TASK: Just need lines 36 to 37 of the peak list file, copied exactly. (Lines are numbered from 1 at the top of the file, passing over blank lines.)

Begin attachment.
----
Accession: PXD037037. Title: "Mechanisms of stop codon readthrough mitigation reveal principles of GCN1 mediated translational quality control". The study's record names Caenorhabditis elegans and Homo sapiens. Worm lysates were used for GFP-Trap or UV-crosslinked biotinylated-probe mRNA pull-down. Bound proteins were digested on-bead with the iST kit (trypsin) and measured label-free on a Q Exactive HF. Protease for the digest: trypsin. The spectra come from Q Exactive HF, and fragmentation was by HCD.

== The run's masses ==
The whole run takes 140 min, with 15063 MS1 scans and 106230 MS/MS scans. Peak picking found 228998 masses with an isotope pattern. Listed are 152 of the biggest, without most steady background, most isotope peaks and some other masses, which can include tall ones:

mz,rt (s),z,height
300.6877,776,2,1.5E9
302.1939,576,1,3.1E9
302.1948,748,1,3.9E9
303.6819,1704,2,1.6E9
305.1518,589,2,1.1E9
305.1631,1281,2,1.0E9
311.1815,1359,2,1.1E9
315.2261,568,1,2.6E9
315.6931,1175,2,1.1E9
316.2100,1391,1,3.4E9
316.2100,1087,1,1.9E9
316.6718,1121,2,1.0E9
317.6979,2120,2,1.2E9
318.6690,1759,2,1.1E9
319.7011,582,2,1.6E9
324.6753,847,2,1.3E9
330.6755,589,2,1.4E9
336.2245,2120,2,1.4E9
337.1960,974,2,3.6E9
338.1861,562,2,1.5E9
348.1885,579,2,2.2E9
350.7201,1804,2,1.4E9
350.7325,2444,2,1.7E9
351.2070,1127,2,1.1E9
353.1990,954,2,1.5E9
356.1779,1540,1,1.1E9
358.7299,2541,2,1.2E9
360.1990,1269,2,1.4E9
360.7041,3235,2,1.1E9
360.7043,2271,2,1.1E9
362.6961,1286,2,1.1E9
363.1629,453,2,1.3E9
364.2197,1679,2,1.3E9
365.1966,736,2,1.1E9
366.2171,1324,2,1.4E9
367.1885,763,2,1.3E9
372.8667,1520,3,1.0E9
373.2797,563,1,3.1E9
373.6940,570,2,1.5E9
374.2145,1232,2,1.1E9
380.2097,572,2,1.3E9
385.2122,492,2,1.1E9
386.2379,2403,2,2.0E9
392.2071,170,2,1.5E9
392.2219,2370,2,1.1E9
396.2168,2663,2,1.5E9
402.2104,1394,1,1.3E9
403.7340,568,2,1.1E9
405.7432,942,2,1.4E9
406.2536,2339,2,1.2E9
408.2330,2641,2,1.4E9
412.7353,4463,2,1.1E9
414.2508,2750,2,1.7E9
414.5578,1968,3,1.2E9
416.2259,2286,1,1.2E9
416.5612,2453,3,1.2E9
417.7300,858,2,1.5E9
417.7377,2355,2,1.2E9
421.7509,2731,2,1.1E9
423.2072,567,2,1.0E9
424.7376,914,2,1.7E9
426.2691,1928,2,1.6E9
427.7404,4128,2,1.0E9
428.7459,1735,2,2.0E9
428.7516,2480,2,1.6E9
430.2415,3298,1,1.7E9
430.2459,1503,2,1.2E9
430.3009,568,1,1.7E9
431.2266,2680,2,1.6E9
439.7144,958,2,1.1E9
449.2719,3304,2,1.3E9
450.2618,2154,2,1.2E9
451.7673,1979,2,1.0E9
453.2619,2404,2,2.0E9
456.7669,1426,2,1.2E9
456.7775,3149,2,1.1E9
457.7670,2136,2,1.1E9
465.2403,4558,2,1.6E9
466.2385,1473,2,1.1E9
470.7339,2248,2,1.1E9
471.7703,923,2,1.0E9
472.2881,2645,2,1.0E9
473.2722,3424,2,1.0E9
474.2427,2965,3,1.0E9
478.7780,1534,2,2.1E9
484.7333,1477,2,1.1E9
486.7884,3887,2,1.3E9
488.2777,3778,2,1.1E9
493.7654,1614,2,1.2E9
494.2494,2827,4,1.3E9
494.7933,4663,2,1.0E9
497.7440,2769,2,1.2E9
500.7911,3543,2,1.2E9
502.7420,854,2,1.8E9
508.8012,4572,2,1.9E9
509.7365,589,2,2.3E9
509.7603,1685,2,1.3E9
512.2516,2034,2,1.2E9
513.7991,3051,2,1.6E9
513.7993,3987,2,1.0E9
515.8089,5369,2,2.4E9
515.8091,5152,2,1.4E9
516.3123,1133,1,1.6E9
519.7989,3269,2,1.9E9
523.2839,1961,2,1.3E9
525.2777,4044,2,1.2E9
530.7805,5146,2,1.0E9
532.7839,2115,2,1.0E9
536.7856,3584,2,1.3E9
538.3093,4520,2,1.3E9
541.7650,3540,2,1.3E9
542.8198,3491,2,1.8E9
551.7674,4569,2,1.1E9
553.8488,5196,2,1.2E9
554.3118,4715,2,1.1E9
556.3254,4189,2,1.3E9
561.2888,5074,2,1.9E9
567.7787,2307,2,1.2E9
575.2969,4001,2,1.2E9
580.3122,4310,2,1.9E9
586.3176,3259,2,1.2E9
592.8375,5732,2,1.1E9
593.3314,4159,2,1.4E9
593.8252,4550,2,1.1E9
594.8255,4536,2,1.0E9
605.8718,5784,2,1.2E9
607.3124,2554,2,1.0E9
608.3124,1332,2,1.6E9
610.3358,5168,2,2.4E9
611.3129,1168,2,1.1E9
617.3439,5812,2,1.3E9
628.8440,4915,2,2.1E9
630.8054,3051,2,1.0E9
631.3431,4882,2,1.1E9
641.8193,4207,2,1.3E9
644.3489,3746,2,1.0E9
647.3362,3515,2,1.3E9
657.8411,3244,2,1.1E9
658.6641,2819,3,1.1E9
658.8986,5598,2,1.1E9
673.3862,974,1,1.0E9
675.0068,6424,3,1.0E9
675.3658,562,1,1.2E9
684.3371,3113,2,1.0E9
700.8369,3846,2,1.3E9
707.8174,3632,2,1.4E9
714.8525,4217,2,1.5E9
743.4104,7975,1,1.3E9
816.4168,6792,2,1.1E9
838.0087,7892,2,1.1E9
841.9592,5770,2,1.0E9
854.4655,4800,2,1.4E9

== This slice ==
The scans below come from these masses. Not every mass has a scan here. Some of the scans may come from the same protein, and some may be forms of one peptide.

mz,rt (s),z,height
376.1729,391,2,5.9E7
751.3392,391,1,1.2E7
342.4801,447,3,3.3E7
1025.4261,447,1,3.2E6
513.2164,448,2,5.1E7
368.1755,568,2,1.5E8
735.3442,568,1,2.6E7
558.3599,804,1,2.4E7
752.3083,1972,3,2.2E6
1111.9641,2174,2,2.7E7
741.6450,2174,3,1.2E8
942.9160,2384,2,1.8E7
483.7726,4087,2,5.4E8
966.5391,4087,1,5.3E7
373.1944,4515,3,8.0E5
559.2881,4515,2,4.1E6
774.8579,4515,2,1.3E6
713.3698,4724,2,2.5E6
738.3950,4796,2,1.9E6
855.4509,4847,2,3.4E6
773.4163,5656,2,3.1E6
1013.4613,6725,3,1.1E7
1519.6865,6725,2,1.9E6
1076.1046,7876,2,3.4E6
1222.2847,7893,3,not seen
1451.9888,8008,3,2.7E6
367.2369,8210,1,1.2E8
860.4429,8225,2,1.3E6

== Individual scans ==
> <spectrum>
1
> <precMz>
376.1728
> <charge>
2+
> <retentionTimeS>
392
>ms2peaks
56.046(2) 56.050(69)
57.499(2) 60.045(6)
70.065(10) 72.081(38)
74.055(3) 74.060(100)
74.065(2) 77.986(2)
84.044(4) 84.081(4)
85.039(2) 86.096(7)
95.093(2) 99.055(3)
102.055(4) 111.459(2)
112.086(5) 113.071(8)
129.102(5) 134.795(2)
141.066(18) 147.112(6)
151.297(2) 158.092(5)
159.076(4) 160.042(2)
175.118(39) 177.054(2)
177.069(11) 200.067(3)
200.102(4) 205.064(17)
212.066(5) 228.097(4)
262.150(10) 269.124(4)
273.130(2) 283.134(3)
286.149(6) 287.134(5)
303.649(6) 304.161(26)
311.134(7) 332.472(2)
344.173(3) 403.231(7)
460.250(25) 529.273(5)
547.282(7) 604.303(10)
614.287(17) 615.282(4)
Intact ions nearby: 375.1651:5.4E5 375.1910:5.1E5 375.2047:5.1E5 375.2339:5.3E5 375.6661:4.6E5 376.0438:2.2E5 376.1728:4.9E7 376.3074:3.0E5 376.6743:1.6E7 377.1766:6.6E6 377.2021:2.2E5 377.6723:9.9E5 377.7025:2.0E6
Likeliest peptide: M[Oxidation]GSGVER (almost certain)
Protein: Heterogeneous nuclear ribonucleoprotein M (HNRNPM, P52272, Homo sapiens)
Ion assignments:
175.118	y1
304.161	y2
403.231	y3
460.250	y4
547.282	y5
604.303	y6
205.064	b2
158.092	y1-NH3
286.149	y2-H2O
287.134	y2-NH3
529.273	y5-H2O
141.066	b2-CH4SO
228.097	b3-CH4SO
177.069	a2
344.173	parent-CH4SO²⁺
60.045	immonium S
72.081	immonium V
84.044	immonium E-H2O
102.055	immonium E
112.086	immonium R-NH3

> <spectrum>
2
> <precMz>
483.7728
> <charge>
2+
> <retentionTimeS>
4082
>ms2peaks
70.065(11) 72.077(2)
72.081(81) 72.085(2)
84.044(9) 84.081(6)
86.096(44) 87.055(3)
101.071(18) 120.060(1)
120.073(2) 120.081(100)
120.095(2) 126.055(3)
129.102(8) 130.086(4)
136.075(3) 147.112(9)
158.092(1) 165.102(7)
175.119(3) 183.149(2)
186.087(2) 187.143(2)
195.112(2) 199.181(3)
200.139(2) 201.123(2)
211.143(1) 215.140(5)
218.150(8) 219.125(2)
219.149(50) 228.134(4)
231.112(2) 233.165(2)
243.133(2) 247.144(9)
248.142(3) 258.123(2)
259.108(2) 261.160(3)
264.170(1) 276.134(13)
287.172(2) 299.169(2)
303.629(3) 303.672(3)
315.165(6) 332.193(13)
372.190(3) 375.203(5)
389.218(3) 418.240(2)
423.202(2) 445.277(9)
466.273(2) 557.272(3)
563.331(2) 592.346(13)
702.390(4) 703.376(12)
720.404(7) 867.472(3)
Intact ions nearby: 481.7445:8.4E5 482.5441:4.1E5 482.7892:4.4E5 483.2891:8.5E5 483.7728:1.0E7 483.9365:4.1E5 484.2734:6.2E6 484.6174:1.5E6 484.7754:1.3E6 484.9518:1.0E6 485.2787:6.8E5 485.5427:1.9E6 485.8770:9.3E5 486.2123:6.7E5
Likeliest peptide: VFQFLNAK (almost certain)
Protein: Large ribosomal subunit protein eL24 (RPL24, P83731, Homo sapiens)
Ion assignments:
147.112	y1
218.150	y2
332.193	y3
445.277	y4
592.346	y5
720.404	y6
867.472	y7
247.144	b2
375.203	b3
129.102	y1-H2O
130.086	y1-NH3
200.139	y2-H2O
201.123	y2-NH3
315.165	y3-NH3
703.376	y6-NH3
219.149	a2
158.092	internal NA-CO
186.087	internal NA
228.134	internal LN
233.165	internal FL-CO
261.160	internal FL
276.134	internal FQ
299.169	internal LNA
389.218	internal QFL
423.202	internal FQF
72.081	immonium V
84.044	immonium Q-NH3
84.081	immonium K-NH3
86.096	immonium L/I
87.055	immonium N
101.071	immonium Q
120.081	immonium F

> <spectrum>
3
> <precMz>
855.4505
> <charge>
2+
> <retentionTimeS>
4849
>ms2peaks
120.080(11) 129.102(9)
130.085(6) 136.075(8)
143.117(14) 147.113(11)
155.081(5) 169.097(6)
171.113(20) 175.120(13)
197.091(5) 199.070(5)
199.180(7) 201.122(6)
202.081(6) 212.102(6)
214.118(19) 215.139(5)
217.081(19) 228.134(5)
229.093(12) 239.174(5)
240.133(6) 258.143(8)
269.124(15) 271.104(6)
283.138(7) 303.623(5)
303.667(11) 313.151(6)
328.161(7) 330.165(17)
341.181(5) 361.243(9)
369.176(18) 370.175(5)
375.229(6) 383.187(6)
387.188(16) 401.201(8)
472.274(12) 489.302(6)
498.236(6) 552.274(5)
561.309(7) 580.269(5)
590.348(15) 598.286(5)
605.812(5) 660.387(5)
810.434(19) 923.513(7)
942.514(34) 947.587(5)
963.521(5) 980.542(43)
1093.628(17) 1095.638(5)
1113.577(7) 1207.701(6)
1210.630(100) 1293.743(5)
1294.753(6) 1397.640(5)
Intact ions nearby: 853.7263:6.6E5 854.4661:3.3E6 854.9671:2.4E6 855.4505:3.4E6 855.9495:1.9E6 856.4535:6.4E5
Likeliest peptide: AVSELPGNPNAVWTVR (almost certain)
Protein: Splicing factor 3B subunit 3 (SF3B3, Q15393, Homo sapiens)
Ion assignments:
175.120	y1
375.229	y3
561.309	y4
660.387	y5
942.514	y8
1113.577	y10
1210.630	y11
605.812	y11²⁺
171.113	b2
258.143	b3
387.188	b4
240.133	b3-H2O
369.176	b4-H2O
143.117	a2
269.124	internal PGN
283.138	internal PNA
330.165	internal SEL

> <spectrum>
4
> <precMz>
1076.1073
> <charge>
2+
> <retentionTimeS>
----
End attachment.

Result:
363.1629,453,2,1.3E9
364.2197,1679,2,1.3E9